Masters of Technology

These innovators combine inspiration with raw talent to create some of the world's most revolutionary technologies.

In technology, it’s not enough to build a better mousetrap. So what separates the dreamer from the innovator? That depends. How about persistence, a true love for what you do, and the ability to see beyond limitations? But to make a real impact on any industry, you have to successfully implement your idea-and your product must truly make a difference. From futuristic chip technologies to clean-air devices and cancer-detecting biotechnology, the following tech innovators are moving beyond the cutting edge, giving us a glimpse of what our future holds.

Ntiedor Etuk, 30: Mention the word algebra to most adults and they immediately recall factors, exponents, and the arcane language of FOIL. Many remember the childhood trauma of being forced to learn the idioms of mathematics.

According to Ntiedo Etuk, learning math doesn’t have to be painful. Etuk is chairman, CEO, and co-founder of Tabula Digita Inc., a New York-based educational gaming company that combines high-end, 3D video game graphics with action and adventure. “We have never associated pleasure with learning something,” says Etuk. “When you watch children play a video game, they express an emotion every five to 10 seconds. That’s what I call the engagement component; it brings an emotional experience to learning. Kids learn more and the information is more deeply embedded because of that.”

Etuk started the company three years ago with co-founder Robert Clegg, an award-winning electronic game designer. Tabula Digita’s first product, Dimenxian, is a first-person, story-driven game that leads students through an action adventure environment while learning foundational algebraic concepts. The multiplayer educational game challenges players to accomplish several tasks-and learn algebra-to succeed, making the company’s motto “learn math or die trying” all the more fitting.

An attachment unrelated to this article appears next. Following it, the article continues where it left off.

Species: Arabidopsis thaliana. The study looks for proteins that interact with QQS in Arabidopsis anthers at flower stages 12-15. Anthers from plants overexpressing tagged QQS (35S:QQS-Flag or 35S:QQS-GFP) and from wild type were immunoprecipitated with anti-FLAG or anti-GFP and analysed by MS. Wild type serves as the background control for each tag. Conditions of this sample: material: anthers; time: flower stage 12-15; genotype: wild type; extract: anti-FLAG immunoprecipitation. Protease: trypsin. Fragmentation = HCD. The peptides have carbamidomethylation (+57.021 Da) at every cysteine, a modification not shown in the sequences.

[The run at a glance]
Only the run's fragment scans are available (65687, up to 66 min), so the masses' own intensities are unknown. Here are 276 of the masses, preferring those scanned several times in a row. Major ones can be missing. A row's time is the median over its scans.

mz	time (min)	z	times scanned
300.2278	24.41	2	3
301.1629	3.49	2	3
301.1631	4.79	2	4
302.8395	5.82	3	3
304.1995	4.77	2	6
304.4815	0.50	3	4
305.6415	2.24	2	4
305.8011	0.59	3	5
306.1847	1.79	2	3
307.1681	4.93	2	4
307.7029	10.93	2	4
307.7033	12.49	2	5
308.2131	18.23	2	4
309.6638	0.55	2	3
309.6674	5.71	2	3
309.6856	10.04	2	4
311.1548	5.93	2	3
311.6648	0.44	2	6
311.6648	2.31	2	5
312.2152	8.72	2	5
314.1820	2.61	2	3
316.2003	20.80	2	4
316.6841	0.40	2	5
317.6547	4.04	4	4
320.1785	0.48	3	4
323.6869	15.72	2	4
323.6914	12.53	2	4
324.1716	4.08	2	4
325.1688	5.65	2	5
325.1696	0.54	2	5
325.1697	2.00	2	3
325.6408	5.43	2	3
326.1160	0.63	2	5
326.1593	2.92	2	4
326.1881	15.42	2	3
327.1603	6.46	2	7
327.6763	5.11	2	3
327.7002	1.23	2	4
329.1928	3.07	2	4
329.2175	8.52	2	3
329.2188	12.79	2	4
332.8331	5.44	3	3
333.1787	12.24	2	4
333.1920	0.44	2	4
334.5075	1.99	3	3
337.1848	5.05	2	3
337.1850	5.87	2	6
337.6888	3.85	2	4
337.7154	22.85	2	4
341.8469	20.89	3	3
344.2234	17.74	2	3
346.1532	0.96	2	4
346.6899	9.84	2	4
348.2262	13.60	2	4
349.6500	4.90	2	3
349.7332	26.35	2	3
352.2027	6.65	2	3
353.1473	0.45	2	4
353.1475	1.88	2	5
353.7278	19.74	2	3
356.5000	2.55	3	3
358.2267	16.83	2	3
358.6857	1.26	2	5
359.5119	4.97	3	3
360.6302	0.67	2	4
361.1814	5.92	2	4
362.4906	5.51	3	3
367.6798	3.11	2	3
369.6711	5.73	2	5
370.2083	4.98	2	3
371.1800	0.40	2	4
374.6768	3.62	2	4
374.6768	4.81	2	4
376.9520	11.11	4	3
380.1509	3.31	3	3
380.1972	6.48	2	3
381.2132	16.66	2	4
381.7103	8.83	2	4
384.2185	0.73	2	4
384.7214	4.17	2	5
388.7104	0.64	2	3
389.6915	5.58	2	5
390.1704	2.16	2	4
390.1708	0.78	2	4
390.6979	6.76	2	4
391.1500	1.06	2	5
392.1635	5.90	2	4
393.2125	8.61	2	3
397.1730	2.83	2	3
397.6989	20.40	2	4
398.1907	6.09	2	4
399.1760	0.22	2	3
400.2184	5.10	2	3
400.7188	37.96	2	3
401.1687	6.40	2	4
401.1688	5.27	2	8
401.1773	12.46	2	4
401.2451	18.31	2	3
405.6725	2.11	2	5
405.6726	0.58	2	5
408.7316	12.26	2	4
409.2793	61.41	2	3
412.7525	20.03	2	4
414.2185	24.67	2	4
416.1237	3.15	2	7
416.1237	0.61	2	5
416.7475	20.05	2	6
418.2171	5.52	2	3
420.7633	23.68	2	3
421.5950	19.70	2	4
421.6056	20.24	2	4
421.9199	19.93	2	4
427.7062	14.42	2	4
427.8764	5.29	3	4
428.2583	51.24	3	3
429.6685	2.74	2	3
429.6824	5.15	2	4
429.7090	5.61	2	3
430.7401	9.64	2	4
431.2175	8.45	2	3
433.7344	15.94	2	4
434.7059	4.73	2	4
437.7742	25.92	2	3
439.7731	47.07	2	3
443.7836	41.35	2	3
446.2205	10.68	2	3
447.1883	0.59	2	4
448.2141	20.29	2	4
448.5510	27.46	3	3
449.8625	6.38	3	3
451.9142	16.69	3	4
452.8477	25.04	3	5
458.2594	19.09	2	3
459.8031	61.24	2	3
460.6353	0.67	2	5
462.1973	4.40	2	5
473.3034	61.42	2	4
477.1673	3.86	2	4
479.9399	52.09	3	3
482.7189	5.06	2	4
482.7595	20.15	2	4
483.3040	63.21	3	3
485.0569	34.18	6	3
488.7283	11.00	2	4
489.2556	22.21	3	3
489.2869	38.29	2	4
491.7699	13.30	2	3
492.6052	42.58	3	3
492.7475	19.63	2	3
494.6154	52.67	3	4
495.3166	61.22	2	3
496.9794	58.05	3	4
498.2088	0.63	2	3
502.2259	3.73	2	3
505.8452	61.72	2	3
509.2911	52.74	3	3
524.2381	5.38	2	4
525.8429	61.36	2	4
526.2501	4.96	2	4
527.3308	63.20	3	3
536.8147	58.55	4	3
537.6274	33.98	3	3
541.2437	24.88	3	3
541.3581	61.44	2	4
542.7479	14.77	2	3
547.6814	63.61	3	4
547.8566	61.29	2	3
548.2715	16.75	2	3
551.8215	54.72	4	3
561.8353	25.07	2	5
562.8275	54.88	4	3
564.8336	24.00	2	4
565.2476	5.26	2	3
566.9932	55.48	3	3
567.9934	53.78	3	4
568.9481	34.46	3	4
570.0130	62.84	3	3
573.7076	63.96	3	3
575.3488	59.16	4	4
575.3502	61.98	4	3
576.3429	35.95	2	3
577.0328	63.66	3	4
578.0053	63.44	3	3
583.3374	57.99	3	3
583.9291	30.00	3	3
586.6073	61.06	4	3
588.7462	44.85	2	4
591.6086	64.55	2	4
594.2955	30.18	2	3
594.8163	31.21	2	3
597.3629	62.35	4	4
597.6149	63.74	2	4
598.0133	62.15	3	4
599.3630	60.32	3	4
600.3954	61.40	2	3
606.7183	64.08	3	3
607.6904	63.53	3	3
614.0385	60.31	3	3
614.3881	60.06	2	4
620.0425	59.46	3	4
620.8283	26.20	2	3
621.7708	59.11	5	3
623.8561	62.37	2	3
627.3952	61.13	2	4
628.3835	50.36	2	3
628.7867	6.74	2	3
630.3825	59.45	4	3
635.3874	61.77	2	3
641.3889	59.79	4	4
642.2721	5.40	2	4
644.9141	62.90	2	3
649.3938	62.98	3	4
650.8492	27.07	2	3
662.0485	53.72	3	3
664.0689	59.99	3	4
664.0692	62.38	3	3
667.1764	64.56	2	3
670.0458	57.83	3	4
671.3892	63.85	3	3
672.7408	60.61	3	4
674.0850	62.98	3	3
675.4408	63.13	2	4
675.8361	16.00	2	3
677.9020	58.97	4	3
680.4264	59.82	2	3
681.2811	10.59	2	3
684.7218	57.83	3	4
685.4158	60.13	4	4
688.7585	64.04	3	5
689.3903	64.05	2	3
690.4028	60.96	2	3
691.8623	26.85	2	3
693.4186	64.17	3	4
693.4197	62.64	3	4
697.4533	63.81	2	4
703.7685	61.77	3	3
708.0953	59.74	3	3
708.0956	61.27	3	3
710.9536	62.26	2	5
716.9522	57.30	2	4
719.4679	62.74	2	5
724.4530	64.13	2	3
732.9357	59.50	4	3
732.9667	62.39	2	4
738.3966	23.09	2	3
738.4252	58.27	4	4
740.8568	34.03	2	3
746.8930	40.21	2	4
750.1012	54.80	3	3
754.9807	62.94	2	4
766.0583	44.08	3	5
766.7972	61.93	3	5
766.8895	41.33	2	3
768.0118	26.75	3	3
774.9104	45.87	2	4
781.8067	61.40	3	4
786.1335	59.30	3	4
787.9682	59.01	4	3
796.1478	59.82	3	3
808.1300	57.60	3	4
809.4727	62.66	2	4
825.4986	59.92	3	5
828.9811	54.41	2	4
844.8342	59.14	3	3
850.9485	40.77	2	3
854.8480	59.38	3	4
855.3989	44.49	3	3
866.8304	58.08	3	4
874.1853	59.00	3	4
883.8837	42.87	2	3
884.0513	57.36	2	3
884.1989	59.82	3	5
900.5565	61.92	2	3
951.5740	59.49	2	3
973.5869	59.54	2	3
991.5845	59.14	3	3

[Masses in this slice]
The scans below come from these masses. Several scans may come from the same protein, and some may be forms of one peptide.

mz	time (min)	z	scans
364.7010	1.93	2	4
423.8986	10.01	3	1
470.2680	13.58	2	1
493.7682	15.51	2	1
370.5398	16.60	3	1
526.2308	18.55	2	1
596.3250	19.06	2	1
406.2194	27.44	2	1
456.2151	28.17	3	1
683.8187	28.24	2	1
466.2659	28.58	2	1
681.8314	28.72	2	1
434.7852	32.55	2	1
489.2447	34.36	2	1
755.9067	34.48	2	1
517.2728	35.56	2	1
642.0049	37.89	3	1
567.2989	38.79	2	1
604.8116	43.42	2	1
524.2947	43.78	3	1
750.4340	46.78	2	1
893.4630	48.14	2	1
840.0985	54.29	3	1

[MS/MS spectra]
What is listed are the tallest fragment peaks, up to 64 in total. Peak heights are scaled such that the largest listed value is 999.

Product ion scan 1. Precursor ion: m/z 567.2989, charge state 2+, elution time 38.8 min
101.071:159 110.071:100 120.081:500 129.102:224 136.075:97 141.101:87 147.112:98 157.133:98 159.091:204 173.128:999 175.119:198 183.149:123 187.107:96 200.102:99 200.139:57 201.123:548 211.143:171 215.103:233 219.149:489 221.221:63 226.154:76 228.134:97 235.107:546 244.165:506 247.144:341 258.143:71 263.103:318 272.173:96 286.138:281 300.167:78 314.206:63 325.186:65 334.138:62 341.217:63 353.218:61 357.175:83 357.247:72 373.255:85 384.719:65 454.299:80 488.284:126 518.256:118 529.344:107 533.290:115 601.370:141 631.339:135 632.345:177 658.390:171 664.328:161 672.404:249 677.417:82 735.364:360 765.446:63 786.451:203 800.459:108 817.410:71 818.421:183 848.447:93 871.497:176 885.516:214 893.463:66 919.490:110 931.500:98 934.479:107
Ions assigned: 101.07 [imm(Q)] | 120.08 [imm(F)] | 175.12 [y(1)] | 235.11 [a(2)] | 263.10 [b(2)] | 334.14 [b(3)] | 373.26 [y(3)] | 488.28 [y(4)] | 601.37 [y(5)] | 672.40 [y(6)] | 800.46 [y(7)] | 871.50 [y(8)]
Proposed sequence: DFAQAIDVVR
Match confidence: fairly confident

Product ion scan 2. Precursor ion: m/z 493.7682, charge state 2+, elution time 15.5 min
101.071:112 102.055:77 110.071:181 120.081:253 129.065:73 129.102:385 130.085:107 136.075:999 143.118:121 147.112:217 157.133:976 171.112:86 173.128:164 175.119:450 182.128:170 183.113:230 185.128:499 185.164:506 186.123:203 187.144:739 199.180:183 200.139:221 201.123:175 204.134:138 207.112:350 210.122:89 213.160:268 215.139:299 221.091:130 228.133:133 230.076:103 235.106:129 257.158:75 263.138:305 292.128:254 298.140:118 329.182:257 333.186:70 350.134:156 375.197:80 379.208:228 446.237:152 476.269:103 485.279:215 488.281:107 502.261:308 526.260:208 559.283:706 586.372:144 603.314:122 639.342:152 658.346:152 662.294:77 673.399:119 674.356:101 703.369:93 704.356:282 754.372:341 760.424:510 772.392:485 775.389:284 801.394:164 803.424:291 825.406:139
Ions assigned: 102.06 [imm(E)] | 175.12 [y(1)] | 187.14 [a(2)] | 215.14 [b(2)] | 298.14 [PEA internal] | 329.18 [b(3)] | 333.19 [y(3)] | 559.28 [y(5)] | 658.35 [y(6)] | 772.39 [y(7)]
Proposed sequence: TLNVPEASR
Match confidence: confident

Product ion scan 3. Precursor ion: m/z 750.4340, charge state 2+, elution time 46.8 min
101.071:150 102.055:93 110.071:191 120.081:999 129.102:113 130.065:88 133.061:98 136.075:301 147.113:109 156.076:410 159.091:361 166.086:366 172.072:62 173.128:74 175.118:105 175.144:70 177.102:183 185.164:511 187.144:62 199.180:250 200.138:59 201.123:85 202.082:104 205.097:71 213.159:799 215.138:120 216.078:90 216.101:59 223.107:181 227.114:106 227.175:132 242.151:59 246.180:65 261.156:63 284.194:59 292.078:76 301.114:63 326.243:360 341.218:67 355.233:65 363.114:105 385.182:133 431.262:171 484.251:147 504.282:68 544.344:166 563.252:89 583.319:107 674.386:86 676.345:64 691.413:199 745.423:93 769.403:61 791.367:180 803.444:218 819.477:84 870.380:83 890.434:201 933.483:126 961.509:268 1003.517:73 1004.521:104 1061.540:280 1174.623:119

“We’re losing a whole generation of kids to educational teaching methods that don’t resonate with them,” says Etuk. “I want to give kids the option to do whatever they want to do. I believe that by grabbing their attention and redirecting it to education, you can open up a whole world of options they might not have considered.”

Etuk says years of research on teaching math, student testing, and video game playing went into developing the games. The company has a partnership with The Princeton Review and has tested the game with hundreds of children nationwide.

Tommy Lopez, 33: Remember watching Robocop and thinking, “That’s cool,” as the futuristic law enforcer scanned both vehicle and passenger, retrieving data in an instant? Well, Thomas Lopez’s suite of applications might not give police officers body-temperature readouts, but it lets them process vehicle information and handle electronic ticketing at traffic stops-almost without leaving their cars.

To diffuse potentially fraught situations, Lopez, one of three founders of Advanced Public Safety, developed a suite of products which includes voice-enabled input, electronic ticketing, and GPS and mapping technology. For law enforcement, APS’ tools essentially work as a virtual partner, using a combination of voice-enabled technology, handhelds, and PCs. Rather than typing license plate numbers and vehicle IDs, officers speak into an on-board microphone attached to a PC using APS technology.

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